The UK and US relationship is here to stay
History matters. Not least in the Middle East, where very little is unrelated to what happened some time ago, and often needs to be interpreted in that light. The UK/US relationship is much the same. The week of the G7 summit in England began with British Prime Minister Boris Johnson reportedly saying that he disliked the term “special relationship,” which often accompanies commentary about the two nations, as he believed it suggested a “needy” friendship on the part of the UK. It ended with him and President Joe Biden signing a new “Atlantic Charter,” a reference to the historical agreement signed during the Second World War at a time when both needed each other in the fight for freedom at the time.
It doesn't really matter what you call it. Having been the UK’s minister for North America between 2010 and 2013, and a Foreign Office minister in the turbulent years between them of 2017 and 2019, I can tell you that the UK and the US share sufficient fundamentals that their relationship survives word play, the occasional difference, and the odd leader who throws a spanner in the works.
The background of history represented by the Atlantic Charter can sometimes be overplayed. The past matters. The graveyards of Europe bear testimony to the sons of the US who gave their lives for what my generation enjoys and will never be forgotten. But the present and the future matter also, each year increasingly so for those born since 1945. One million workers in each country work for companies owned by the other. Defense, security and intelligence friendships between senior commanders, fostered by shared training, exercises and combat experience, have a unique character.
So this new Atlantic Charter is worth a good look, to ensure it represents real progress, and not simply a showpiece for the purposes of the G7 meeting itself. It covers eight areas where the UK and the US will work together, in the same spirit as it evoked 80 years ago in dealing with the challenges facing the world of our time. It is a mixture of the conceptual — of liberal democracy and international order, no longer “motherhood and apple pie” phrases, but commitments reaffirmed based upon threats to both from those abroad, and, since Jan. 6, 2021, also from those in our backyard — and the practical. It references the importance of science and innovation and a determination to ensure their “innovative edge” to protect shared security, and it brings that sense of threat up to date in acknowledging the need to counter cyberattacks. And of course, it stresses the need for very contemporary awareness of threats to health and climate change.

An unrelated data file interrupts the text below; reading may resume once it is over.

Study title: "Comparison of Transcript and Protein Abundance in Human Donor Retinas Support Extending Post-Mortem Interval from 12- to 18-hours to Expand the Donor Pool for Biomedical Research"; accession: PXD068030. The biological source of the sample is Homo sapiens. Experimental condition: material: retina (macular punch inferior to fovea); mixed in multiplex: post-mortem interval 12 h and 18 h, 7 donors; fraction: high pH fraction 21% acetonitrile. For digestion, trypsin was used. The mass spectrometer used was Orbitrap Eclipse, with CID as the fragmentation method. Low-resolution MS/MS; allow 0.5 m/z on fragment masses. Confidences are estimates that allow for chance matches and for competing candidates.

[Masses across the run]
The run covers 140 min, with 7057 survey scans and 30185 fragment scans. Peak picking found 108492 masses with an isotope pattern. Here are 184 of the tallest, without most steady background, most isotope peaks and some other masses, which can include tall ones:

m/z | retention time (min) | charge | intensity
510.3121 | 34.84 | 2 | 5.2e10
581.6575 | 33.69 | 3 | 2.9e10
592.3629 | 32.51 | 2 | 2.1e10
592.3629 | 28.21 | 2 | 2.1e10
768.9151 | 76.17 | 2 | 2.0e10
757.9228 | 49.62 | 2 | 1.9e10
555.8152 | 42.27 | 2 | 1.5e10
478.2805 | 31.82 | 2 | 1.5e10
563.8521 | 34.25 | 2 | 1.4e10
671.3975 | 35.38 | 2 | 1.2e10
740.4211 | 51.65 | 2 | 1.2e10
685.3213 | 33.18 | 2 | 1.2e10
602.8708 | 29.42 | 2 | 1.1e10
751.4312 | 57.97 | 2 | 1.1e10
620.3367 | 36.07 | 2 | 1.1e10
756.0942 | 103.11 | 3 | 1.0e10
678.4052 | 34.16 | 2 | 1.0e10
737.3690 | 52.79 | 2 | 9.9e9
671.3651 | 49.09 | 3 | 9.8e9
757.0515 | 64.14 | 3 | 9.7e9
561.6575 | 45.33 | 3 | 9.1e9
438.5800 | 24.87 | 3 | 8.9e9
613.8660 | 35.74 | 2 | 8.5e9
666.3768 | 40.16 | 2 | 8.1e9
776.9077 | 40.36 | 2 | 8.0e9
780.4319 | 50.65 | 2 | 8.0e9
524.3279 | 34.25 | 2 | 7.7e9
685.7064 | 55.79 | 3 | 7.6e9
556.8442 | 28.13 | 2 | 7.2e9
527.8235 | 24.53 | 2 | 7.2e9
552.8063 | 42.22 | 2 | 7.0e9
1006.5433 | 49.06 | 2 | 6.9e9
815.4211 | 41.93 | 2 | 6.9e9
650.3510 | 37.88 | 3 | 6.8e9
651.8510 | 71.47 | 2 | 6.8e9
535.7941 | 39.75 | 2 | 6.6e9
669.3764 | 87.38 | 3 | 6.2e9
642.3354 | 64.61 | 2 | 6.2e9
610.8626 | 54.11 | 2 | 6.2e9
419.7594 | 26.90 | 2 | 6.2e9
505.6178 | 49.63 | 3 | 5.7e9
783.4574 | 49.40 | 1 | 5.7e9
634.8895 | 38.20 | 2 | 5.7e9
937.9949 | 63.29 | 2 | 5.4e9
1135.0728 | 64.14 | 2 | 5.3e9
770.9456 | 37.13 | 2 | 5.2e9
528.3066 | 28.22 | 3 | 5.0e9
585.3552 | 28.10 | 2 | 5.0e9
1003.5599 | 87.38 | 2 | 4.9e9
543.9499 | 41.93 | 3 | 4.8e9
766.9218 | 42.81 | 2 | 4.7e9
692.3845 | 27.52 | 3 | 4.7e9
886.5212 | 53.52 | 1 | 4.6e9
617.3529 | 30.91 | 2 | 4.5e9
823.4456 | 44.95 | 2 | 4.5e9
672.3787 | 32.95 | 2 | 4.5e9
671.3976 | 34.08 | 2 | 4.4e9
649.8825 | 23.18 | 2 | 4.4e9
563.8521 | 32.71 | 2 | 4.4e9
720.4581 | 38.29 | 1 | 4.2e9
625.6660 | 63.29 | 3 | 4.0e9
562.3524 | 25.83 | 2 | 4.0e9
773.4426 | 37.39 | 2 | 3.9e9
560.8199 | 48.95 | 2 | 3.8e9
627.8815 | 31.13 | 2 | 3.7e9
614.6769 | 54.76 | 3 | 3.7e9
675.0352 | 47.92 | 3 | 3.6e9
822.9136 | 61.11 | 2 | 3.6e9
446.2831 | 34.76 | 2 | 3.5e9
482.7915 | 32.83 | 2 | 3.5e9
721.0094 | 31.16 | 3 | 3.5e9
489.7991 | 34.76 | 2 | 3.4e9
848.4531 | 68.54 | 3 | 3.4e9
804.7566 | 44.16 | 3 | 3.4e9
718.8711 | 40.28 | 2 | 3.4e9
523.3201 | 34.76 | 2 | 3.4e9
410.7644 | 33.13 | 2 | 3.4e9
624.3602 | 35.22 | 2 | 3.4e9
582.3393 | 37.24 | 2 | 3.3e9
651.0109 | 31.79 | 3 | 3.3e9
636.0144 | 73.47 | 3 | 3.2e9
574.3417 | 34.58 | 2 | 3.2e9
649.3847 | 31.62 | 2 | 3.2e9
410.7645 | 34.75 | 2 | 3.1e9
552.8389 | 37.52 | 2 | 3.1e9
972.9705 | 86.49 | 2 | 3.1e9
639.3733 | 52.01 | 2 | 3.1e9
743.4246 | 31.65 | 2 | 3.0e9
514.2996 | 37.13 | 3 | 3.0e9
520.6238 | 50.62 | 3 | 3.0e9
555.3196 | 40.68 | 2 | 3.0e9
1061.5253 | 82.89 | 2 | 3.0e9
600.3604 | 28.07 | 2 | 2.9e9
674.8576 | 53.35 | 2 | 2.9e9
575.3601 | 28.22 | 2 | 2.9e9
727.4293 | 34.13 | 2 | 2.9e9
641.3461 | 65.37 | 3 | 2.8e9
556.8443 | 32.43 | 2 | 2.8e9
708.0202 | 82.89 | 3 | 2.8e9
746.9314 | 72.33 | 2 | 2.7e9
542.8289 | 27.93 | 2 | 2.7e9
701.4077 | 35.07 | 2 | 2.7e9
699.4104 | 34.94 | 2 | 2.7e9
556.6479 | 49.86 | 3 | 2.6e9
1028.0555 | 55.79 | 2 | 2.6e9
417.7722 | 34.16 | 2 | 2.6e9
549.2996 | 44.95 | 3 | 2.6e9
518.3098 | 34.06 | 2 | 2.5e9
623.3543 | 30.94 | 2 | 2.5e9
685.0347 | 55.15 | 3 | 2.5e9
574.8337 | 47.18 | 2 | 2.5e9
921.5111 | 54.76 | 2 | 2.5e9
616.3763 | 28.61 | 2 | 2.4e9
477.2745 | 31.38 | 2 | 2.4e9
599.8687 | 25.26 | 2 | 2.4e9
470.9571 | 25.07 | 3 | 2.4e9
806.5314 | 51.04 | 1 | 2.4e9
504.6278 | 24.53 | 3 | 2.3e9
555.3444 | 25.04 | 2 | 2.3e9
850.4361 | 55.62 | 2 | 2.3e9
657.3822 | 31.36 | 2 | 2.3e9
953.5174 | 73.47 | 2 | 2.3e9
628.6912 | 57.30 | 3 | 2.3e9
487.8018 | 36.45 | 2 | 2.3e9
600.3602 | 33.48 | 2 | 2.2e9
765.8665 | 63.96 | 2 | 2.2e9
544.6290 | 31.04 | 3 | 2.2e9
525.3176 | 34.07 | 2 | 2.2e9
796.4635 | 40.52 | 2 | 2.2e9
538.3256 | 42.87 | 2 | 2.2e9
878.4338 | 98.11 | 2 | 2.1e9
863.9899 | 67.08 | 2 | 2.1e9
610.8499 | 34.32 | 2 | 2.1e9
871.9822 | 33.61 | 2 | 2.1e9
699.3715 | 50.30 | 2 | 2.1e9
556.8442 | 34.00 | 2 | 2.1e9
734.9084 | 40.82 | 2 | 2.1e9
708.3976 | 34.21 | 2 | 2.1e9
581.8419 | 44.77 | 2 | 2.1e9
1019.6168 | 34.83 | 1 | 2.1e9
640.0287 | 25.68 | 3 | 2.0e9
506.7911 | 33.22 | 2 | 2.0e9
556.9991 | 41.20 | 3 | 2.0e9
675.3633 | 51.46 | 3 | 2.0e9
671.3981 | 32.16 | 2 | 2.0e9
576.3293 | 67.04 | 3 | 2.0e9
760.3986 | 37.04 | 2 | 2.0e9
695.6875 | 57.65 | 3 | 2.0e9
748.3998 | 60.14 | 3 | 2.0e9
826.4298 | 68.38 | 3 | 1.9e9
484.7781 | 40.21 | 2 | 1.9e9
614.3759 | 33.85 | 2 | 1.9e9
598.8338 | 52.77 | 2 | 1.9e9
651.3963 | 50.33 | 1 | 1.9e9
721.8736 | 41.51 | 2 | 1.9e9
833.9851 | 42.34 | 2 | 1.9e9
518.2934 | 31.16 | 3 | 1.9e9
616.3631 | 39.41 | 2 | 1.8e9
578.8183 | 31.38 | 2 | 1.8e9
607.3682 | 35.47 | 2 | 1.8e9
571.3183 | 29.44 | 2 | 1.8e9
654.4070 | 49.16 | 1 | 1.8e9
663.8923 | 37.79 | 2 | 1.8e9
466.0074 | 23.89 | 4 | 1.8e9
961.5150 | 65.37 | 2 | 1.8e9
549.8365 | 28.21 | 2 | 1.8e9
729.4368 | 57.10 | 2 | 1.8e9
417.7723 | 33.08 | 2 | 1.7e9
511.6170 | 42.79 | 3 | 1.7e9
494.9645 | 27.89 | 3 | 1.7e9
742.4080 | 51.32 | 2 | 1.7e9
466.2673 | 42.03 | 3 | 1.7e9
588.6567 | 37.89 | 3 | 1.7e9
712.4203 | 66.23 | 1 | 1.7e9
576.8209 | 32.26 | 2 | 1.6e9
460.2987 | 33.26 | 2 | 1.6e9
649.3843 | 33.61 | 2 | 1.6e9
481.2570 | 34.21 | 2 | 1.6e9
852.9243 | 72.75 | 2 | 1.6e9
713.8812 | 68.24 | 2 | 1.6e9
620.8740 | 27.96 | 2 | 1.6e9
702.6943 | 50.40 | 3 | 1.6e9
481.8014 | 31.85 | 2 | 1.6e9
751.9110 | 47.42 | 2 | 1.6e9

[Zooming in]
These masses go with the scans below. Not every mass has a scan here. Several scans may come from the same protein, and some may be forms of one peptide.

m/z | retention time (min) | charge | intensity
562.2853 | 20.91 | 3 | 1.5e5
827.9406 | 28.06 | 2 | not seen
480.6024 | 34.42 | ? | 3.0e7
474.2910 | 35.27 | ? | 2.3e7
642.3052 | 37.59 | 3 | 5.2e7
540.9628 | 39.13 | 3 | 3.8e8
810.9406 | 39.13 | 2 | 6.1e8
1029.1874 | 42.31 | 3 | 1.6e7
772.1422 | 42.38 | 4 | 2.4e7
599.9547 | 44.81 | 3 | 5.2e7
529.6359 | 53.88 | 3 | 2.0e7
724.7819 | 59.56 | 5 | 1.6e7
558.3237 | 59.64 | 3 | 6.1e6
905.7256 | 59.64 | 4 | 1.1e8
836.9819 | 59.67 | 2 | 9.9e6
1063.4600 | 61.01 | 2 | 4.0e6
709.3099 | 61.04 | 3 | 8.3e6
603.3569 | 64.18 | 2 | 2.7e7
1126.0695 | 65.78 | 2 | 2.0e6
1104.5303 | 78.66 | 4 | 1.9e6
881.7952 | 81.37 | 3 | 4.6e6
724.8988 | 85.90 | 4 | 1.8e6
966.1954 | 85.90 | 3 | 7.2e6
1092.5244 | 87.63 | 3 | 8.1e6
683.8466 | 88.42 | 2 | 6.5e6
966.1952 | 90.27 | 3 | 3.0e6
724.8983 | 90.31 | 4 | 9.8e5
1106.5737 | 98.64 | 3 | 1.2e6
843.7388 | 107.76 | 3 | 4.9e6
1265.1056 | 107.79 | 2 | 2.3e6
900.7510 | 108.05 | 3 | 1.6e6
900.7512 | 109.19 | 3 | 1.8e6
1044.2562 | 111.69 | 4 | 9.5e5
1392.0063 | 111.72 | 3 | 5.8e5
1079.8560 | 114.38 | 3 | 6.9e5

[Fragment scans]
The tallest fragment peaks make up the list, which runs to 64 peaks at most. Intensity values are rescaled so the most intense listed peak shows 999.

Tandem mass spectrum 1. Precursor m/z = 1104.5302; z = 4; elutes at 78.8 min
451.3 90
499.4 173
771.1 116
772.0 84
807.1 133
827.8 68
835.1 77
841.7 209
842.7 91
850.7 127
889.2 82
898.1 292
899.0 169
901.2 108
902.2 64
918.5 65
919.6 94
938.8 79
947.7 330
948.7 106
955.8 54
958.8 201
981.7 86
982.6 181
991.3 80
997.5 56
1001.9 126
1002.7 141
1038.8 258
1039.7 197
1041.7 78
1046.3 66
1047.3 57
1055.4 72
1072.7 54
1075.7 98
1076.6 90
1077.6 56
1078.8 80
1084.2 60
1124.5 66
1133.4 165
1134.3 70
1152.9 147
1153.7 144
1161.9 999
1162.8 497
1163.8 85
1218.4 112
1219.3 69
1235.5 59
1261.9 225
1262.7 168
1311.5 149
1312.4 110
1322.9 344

The Charter lands in a world arguably more dangerous than that of the past, and undoubtedly more skeptical. It will be carefully scrutinized, and its deficiencies ruthlessly exposed. But I have little doubt that both leaders were aware of this, so deserve credit for putting their names to such a document and challenging the cynicism which is so destructive of modern politics. If liberal democracy is to survive, it must first reconvince those in its heartlands, by statement of principle, that it remains resolute against attack.
The graveyards of Europe bear testimony to the sons of the US who gave their lives for what my generation enjoys and will never be forgotten.
Both know that words are no longer enough. It is not cynical to demand that leaders and states live up to their commitments, so action in relation to climate change, global health security, and rights of the individual will be demanded, the first test being to what extent G7 leaders follow their lead in the days following the signing of the Charter. Further tests, such as responses to the international air piracy we have seen recently in Belarus, will undoubtedly follow.
There are challenges not mentioned in the Charter. For one, both the UK and the US also have history in the Middle East, and the recent depressing conflict in Gaza has surely re-awakened them to it. On the US side, the issue of the Middle East peace process cannot be relegated as it had hoped and, on the UK side, the clamor grows over its historical legacy to see both parts of the Balfour equation fulfilled. There has never been a better time to acknowledge that unless further efforts are attempted, the same depressing cycle will be repeated soon, with greater loss of life and yet more entrenched feelings of loss and bitterness. There is a new raft of Arab allies who have invested in a different Middle East via the Abraham Accords, with an imperative also to secure renewed determination from both Palestinian and Israeli leaderships, and surely to call on the UK and the US to work with them.
Shakespeare’s question “What’s in a name?” tells an eternal truth. However the UK and US describe it, their common interests suggest a relationship ahead for as long as we can see. Its value will be measured in how they live up to the ideals recently refreshed on a Cornish beach.
- Alistair Burt is a former UK MP who has twice held ministerial positions in the Foreign and Commonwealth Office — as parliamentary undersecretary of state from 2010 to 2013, and as minister of state for the Middle East from 2017 to 2019. Twitter: @AlistairBurtUK